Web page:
Buyer personas empower companies to create more meaningful blog posts, webinars, white papers, events and other marketing materials. They describe what your hypothetical customer wants, as well as your fears and values so you can more effectively personalize your pitch.
These customer profiles have proven a productive means for maximizing promotional spend. But only if your personas align with your actual customer base. Otherwise, you risk selling the wrong message to the wrong audience at the wrong time.
Companies have used myriad methods for devising buyer personas, including surveys and test groups. But why not leverage frontline employees who talk to real customers every day?
Here's five tips you can use to harness the power of your customer service team to refine buyer personas.
One of the first things customer service can reveal about a buyer persona is the communication channel of choice. The customer usually reveals his or her persona just in the nature of the support request. For example, Goodbye Crutches (a crutch alternative manufacturer) has a persona called "Andy the Athlete" and another called "Gerry the Great Grandparent."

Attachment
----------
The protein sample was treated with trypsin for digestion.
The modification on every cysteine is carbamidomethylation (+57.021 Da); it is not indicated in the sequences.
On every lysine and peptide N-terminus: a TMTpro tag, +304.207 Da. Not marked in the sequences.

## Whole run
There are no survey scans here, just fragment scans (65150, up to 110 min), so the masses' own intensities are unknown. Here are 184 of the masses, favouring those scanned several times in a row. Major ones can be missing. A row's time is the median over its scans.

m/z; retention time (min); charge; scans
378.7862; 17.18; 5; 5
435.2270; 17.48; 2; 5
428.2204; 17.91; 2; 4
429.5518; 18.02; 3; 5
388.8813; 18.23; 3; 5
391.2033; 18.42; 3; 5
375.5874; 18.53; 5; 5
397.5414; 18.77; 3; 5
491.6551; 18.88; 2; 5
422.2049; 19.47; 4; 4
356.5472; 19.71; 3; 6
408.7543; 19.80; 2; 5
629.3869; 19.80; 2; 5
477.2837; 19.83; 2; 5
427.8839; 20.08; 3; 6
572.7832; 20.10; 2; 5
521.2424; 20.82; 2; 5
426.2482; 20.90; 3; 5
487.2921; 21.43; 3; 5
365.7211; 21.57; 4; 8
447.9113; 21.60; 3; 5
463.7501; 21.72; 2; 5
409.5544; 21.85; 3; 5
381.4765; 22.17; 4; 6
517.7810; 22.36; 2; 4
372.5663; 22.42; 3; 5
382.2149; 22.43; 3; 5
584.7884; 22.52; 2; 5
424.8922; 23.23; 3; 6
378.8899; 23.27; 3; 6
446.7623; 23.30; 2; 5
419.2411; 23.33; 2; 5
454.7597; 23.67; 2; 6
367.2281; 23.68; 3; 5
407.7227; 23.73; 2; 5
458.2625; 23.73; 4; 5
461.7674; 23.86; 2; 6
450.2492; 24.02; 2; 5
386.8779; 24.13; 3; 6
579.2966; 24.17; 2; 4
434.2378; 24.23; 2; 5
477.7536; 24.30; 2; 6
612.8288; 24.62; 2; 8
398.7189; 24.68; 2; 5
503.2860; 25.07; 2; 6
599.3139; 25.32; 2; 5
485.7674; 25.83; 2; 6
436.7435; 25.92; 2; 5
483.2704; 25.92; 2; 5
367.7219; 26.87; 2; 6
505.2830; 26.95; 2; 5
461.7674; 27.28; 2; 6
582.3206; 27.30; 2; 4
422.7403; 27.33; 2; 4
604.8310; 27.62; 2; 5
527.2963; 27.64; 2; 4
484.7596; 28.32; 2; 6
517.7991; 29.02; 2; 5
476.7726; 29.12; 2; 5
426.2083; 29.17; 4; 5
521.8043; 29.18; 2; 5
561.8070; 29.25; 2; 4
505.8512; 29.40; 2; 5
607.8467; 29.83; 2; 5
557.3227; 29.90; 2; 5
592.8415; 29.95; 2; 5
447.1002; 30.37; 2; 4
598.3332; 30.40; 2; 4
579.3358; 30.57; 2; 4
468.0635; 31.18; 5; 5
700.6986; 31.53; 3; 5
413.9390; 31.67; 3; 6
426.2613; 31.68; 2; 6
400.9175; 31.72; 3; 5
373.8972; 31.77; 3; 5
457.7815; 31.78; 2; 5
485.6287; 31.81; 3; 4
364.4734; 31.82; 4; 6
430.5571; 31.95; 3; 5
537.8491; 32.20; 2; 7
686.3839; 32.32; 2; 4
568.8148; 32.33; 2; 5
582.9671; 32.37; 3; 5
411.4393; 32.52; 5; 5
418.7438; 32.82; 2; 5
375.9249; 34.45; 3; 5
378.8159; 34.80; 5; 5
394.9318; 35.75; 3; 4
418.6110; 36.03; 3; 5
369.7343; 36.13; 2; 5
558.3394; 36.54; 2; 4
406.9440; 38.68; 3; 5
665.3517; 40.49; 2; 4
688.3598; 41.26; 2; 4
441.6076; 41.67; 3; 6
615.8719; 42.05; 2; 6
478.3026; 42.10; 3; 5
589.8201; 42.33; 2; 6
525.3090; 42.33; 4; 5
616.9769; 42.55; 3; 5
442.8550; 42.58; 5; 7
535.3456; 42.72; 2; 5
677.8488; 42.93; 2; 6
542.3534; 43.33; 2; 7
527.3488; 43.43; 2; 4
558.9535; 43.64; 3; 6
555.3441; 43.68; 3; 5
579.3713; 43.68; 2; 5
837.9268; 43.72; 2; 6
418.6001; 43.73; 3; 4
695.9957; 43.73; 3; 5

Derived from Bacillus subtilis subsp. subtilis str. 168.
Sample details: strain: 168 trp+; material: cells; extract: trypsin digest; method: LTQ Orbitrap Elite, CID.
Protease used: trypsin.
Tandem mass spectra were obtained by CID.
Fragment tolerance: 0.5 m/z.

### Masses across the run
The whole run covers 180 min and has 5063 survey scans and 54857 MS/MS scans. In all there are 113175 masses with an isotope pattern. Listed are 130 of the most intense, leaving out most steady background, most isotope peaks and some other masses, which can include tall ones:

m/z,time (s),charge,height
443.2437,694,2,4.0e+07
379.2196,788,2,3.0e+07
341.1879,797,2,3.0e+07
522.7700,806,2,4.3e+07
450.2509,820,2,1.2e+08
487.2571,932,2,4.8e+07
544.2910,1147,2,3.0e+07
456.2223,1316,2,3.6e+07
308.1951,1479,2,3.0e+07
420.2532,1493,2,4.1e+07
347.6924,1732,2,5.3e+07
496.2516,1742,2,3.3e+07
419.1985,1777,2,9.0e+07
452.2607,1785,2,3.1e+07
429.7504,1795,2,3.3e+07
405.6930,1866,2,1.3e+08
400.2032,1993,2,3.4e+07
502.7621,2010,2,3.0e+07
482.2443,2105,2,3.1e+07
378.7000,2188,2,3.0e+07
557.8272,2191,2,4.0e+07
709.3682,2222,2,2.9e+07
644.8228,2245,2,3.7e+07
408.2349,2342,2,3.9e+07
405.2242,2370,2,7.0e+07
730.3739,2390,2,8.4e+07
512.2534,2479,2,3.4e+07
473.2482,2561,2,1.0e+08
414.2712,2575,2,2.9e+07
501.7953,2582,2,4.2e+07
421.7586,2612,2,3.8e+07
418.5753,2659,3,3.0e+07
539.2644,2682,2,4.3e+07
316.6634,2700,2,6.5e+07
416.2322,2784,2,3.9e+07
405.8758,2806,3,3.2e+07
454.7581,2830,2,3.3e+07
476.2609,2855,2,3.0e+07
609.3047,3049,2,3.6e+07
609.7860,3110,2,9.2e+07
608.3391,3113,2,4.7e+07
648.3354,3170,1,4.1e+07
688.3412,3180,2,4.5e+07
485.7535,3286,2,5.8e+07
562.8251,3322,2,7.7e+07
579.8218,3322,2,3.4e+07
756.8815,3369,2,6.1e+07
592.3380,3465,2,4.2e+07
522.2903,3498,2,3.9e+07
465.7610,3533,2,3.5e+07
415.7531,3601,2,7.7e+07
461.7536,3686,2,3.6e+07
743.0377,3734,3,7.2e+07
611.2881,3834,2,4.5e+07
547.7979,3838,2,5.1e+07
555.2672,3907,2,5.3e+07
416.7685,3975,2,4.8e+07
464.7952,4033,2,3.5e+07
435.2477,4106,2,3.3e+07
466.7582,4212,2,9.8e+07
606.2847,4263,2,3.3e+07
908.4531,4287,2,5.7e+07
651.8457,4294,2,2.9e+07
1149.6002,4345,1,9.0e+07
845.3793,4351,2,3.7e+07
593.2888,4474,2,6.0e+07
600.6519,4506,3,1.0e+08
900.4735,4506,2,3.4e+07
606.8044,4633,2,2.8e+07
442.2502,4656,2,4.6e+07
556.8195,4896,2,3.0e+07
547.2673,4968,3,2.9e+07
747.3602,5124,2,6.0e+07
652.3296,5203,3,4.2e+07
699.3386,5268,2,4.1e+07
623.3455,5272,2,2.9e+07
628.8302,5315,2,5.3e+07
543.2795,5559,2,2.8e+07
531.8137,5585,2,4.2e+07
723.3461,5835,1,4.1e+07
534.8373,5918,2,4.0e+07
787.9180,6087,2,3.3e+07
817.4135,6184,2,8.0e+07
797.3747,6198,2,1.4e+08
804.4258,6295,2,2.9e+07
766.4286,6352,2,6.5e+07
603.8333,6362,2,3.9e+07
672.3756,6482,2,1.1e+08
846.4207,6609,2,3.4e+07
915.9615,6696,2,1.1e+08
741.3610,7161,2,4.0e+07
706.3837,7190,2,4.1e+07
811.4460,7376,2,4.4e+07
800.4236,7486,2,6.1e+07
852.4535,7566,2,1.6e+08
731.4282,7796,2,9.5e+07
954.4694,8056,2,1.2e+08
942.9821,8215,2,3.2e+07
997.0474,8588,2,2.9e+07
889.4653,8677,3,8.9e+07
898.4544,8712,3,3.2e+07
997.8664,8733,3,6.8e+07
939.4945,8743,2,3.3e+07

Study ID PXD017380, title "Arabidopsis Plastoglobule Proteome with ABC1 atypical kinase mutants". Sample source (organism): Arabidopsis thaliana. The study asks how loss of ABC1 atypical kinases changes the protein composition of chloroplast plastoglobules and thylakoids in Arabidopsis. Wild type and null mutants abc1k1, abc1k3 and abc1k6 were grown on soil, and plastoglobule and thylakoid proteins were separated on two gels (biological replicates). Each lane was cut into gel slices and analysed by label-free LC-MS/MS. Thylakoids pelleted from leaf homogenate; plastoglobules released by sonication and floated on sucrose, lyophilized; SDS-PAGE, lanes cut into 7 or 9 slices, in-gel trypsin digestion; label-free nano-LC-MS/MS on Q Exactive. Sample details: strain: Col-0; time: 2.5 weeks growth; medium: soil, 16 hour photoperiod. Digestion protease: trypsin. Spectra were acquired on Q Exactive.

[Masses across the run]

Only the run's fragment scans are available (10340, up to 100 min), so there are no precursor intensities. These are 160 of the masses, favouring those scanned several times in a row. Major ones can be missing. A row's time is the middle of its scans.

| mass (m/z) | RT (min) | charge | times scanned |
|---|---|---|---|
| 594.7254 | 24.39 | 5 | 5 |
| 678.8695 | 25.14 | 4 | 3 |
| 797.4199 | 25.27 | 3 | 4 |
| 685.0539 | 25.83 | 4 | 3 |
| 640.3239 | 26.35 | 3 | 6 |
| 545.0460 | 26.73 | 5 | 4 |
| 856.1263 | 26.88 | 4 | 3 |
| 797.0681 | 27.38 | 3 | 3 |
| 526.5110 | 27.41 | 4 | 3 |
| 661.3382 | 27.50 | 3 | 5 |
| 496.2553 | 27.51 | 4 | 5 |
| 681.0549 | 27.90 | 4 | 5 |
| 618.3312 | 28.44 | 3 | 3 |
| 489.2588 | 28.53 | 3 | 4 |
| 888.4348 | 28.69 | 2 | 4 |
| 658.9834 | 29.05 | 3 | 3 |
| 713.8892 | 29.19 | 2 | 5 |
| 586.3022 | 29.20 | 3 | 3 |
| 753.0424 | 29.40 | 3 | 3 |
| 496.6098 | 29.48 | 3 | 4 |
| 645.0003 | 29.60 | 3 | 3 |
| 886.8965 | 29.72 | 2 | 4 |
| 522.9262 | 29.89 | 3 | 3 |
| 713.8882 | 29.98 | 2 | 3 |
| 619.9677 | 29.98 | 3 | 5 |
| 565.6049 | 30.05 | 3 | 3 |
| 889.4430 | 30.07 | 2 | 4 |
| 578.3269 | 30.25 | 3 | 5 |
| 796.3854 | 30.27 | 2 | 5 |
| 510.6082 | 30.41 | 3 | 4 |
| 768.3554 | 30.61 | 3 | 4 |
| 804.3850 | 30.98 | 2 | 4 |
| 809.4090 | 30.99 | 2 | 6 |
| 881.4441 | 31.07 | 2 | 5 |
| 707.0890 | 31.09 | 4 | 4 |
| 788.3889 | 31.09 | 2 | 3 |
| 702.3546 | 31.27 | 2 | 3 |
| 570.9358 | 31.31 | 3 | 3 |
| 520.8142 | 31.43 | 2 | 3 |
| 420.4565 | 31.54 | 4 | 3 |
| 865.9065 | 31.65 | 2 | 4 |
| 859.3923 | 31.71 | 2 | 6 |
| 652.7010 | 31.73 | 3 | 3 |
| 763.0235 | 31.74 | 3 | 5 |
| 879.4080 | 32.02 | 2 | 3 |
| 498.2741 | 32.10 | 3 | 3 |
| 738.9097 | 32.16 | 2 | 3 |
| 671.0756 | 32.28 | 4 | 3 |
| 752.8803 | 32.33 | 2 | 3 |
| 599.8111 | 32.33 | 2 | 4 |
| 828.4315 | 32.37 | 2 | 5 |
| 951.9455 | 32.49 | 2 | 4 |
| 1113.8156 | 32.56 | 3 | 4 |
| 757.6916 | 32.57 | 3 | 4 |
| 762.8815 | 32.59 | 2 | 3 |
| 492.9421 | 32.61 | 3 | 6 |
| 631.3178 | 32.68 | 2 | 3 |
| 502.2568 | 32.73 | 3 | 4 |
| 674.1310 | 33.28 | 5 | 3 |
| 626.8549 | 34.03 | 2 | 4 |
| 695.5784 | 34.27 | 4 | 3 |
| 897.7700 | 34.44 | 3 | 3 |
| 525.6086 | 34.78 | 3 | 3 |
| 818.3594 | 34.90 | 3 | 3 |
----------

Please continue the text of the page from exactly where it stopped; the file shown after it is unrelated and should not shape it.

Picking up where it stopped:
If a customer called and said the crutch alternative broke when he tried to take it down a skateboard ramp, he's obviously the athlete. If the caller said he was having trouble putting the product together, the agent knows that's probably Gerry because his persona says he's most concerned with how to assemble the product.
So at the opening of every service ticket, your reps should record both the persona and whether the connection was first made through email, phone, live chat or self service.This allows management to later pull a report by persona and identify whether the customer prefers one communication channel over the other.
Knowing this trait helps the marketing team decide how it should interact with a persona during the pre-purchase buyer phase. Going back to the Goodbye Crutches example, when Gerry reaches out to support, he almost exclusively calls. So when selling agents followup with that persona, they know calling is more effective than email drip campaigns or social media offers.